Identity equals culture and culture equals mind. A very simple equation!

Since we are uncertain about our origins or those of the universe and, thus, can’t be sure about our collective identity, we define ourselves in terms of our cultural environment. That is what essentially distinguishes us and helps us establish our identity. Race, place and year of birth, the century in which we live — these factors help define who we are. Culture defines our identity. Beyond these basic parameters, our cultural environment plays an even bigger role in establishing our personality and identity. Swiss psychologist and psychiatrist Carl Gustav Jung’s work helps us understand that our environment essentially consists of signs, symbols and references harkening back to our deepest origins. Among other things, he brilliantly demonstrates how the signs have evolved through the ages, from one epoch to another, while retaining their profound meaning.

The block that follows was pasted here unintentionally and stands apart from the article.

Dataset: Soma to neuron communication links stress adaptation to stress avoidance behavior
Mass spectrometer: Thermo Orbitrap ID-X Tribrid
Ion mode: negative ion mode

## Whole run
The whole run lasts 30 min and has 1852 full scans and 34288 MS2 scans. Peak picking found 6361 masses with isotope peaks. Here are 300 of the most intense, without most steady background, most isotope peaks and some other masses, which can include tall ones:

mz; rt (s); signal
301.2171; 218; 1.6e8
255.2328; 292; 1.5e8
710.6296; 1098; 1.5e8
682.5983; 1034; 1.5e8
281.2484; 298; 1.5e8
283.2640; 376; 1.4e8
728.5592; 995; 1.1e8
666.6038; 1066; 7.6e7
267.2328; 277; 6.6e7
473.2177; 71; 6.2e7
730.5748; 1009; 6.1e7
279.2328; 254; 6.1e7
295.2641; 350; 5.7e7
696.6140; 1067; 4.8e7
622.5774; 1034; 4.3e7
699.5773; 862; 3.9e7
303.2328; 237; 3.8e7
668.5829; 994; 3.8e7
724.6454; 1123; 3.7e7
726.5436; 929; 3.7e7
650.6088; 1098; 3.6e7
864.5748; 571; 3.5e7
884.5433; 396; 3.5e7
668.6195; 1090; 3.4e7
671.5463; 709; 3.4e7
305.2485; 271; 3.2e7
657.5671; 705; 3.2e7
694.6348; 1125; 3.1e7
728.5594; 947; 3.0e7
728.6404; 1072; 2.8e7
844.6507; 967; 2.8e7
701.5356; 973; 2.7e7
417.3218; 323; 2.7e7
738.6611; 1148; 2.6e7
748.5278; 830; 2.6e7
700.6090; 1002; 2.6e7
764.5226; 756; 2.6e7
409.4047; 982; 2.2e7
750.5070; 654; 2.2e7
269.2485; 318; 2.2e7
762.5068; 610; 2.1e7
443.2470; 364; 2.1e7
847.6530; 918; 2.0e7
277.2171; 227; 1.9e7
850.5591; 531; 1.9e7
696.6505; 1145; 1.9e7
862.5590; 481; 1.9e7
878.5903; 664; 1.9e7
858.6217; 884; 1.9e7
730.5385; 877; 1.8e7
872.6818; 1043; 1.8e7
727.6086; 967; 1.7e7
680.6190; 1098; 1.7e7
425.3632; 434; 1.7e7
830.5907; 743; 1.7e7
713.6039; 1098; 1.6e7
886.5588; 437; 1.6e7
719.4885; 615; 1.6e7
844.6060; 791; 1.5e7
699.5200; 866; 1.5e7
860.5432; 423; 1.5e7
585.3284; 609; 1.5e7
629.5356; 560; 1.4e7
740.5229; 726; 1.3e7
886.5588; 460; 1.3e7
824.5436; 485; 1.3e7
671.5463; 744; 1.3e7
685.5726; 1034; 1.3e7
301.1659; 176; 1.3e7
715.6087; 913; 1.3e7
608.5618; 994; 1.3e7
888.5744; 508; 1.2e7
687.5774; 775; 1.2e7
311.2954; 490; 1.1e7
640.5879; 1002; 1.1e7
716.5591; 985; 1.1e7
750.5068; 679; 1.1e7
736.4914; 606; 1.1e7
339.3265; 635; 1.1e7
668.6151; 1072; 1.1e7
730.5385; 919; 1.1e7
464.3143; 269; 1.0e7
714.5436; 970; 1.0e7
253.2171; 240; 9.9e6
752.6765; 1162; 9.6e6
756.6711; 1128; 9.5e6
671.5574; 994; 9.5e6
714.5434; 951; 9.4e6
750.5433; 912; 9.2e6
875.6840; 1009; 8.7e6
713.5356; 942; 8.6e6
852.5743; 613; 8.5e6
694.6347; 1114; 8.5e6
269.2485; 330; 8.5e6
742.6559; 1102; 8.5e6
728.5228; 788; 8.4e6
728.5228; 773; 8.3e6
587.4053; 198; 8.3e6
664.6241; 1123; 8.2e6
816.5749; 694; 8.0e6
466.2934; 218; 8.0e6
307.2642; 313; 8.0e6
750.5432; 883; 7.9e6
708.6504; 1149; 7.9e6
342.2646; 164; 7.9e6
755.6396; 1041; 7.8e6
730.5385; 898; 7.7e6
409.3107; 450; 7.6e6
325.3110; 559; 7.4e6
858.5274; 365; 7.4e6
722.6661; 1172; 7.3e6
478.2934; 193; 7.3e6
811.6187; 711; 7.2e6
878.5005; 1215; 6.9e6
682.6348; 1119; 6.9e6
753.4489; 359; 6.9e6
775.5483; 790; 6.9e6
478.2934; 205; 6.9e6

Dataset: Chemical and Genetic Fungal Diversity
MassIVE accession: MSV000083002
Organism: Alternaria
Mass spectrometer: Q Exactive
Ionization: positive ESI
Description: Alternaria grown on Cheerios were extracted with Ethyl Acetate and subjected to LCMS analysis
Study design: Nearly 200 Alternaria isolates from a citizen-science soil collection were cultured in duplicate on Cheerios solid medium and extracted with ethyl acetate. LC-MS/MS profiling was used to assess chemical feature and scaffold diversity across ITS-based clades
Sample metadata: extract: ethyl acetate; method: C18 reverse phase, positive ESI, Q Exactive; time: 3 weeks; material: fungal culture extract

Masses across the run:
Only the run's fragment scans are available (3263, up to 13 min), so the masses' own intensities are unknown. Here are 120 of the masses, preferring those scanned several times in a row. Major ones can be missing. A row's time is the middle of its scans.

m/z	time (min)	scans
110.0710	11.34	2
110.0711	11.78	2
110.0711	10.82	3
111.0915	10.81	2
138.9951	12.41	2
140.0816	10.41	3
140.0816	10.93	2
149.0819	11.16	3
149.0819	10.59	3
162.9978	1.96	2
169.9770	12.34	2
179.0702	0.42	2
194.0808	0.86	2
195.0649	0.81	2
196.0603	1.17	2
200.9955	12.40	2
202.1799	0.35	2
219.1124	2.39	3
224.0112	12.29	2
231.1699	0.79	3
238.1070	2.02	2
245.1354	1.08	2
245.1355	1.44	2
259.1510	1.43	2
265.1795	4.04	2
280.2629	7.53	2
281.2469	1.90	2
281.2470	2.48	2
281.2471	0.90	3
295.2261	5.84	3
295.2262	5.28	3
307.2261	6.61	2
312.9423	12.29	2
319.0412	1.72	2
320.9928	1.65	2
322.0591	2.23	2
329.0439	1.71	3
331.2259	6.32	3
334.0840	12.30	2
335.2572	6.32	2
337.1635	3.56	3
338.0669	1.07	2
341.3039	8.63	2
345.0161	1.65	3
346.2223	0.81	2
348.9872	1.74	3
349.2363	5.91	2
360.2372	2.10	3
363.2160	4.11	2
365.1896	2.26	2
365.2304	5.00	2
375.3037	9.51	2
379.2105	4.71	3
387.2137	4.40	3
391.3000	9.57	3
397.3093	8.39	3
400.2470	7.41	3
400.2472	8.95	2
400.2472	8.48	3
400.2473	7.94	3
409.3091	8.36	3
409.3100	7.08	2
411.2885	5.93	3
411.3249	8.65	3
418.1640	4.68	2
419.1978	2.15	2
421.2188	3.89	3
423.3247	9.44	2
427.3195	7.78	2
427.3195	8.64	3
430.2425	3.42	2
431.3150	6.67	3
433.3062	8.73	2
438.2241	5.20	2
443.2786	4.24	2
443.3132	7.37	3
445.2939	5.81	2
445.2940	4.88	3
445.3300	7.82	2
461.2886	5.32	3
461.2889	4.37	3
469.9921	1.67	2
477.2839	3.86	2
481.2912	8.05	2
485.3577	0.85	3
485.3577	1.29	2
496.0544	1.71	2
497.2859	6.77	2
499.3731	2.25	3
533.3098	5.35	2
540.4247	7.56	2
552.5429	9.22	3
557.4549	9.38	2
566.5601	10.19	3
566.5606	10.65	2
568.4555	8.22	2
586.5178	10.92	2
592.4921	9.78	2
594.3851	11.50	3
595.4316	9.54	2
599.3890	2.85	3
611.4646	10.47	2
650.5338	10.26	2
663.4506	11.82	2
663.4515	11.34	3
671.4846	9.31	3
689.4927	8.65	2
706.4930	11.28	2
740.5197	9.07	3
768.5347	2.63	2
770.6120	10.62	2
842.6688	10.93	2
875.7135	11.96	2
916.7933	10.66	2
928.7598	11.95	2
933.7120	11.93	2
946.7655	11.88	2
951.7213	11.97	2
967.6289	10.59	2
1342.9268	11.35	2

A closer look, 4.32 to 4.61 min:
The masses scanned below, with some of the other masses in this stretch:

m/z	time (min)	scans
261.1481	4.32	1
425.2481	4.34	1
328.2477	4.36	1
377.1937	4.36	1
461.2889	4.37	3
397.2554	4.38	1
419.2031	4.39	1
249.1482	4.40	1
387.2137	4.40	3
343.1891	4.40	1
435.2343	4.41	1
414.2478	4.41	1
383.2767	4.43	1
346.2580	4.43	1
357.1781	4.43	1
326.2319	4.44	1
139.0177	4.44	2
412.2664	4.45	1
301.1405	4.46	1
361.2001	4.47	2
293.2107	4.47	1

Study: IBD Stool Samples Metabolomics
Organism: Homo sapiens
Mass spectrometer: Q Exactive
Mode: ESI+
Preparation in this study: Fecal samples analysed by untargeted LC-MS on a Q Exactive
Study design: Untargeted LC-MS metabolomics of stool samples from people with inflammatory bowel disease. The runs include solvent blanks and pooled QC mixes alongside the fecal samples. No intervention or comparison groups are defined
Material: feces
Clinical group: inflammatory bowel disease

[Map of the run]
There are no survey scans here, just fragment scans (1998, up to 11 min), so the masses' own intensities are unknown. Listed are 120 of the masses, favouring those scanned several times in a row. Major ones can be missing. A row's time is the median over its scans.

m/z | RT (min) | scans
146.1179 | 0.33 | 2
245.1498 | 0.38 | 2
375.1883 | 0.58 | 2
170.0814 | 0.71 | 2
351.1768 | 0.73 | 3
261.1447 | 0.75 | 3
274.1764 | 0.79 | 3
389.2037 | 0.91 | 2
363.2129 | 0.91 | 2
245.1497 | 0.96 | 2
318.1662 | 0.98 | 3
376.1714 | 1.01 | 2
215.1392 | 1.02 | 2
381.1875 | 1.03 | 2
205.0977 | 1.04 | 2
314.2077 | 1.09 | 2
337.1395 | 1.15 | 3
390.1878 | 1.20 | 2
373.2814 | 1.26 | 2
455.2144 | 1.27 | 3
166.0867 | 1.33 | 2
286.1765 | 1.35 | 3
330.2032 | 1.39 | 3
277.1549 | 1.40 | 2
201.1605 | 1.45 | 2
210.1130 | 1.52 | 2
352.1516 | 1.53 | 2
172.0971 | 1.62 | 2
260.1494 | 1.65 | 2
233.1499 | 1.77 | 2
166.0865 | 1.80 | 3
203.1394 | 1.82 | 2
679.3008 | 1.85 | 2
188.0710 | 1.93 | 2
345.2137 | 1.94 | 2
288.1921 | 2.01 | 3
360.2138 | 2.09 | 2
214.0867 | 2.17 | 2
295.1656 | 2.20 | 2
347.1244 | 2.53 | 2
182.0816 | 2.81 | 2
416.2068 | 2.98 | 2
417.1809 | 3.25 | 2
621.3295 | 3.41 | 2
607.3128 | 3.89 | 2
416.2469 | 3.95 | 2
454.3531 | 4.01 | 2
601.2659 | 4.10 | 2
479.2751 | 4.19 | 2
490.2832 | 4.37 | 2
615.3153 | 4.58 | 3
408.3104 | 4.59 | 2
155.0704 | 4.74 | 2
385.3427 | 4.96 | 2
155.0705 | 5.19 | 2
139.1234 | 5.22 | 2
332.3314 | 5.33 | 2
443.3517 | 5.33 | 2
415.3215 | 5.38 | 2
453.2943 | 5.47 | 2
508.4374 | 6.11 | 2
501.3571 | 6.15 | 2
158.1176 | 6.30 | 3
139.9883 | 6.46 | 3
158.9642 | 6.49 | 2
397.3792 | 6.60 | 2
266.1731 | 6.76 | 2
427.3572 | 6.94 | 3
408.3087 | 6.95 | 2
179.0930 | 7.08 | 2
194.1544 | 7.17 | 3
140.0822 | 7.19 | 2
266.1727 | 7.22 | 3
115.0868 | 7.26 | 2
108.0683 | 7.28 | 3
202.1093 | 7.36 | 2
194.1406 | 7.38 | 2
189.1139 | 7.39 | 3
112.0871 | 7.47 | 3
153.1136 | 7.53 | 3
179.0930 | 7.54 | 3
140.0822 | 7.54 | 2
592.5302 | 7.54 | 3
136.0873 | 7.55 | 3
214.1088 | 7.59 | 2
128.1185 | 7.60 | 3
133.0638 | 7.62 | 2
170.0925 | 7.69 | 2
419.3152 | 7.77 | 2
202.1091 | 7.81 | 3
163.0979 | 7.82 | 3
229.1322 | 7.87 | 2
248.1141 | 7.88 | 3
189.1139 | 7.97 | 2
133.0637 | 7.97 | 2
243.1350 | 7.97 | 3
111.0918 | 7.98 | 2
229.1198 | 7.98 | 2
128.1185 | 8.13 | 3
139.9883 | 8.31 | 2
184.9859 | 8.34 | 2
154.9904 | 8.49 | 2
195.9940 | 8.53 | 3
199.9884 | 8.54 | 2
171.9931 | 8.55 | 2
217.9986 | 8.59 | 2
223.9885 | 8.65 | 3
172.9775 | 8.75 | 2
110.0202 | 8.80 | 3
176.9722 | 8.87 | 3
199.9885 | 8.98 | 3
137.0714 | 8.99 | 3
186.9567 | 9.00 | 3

Here, the perspectives of the American anthropologist Edward T. Hall and the Canadian communications guru Marshall McLuhan intersect. Both maintain that the human environment has changed to such an extent that it is taking on astonishing proportions. To McLuhan, technologies have essentially become extensions of our senses; technologies have created the global village and are making us live daily in a universe where the prevailing theme is instantaneity and simultaneity, which the author calls acoustic space. By way of illustration, McLuhan declared with his habitual bluntness that “man is beginning to wear his brain outside his skull....” I would add: our nervous systems are blowing in the wind.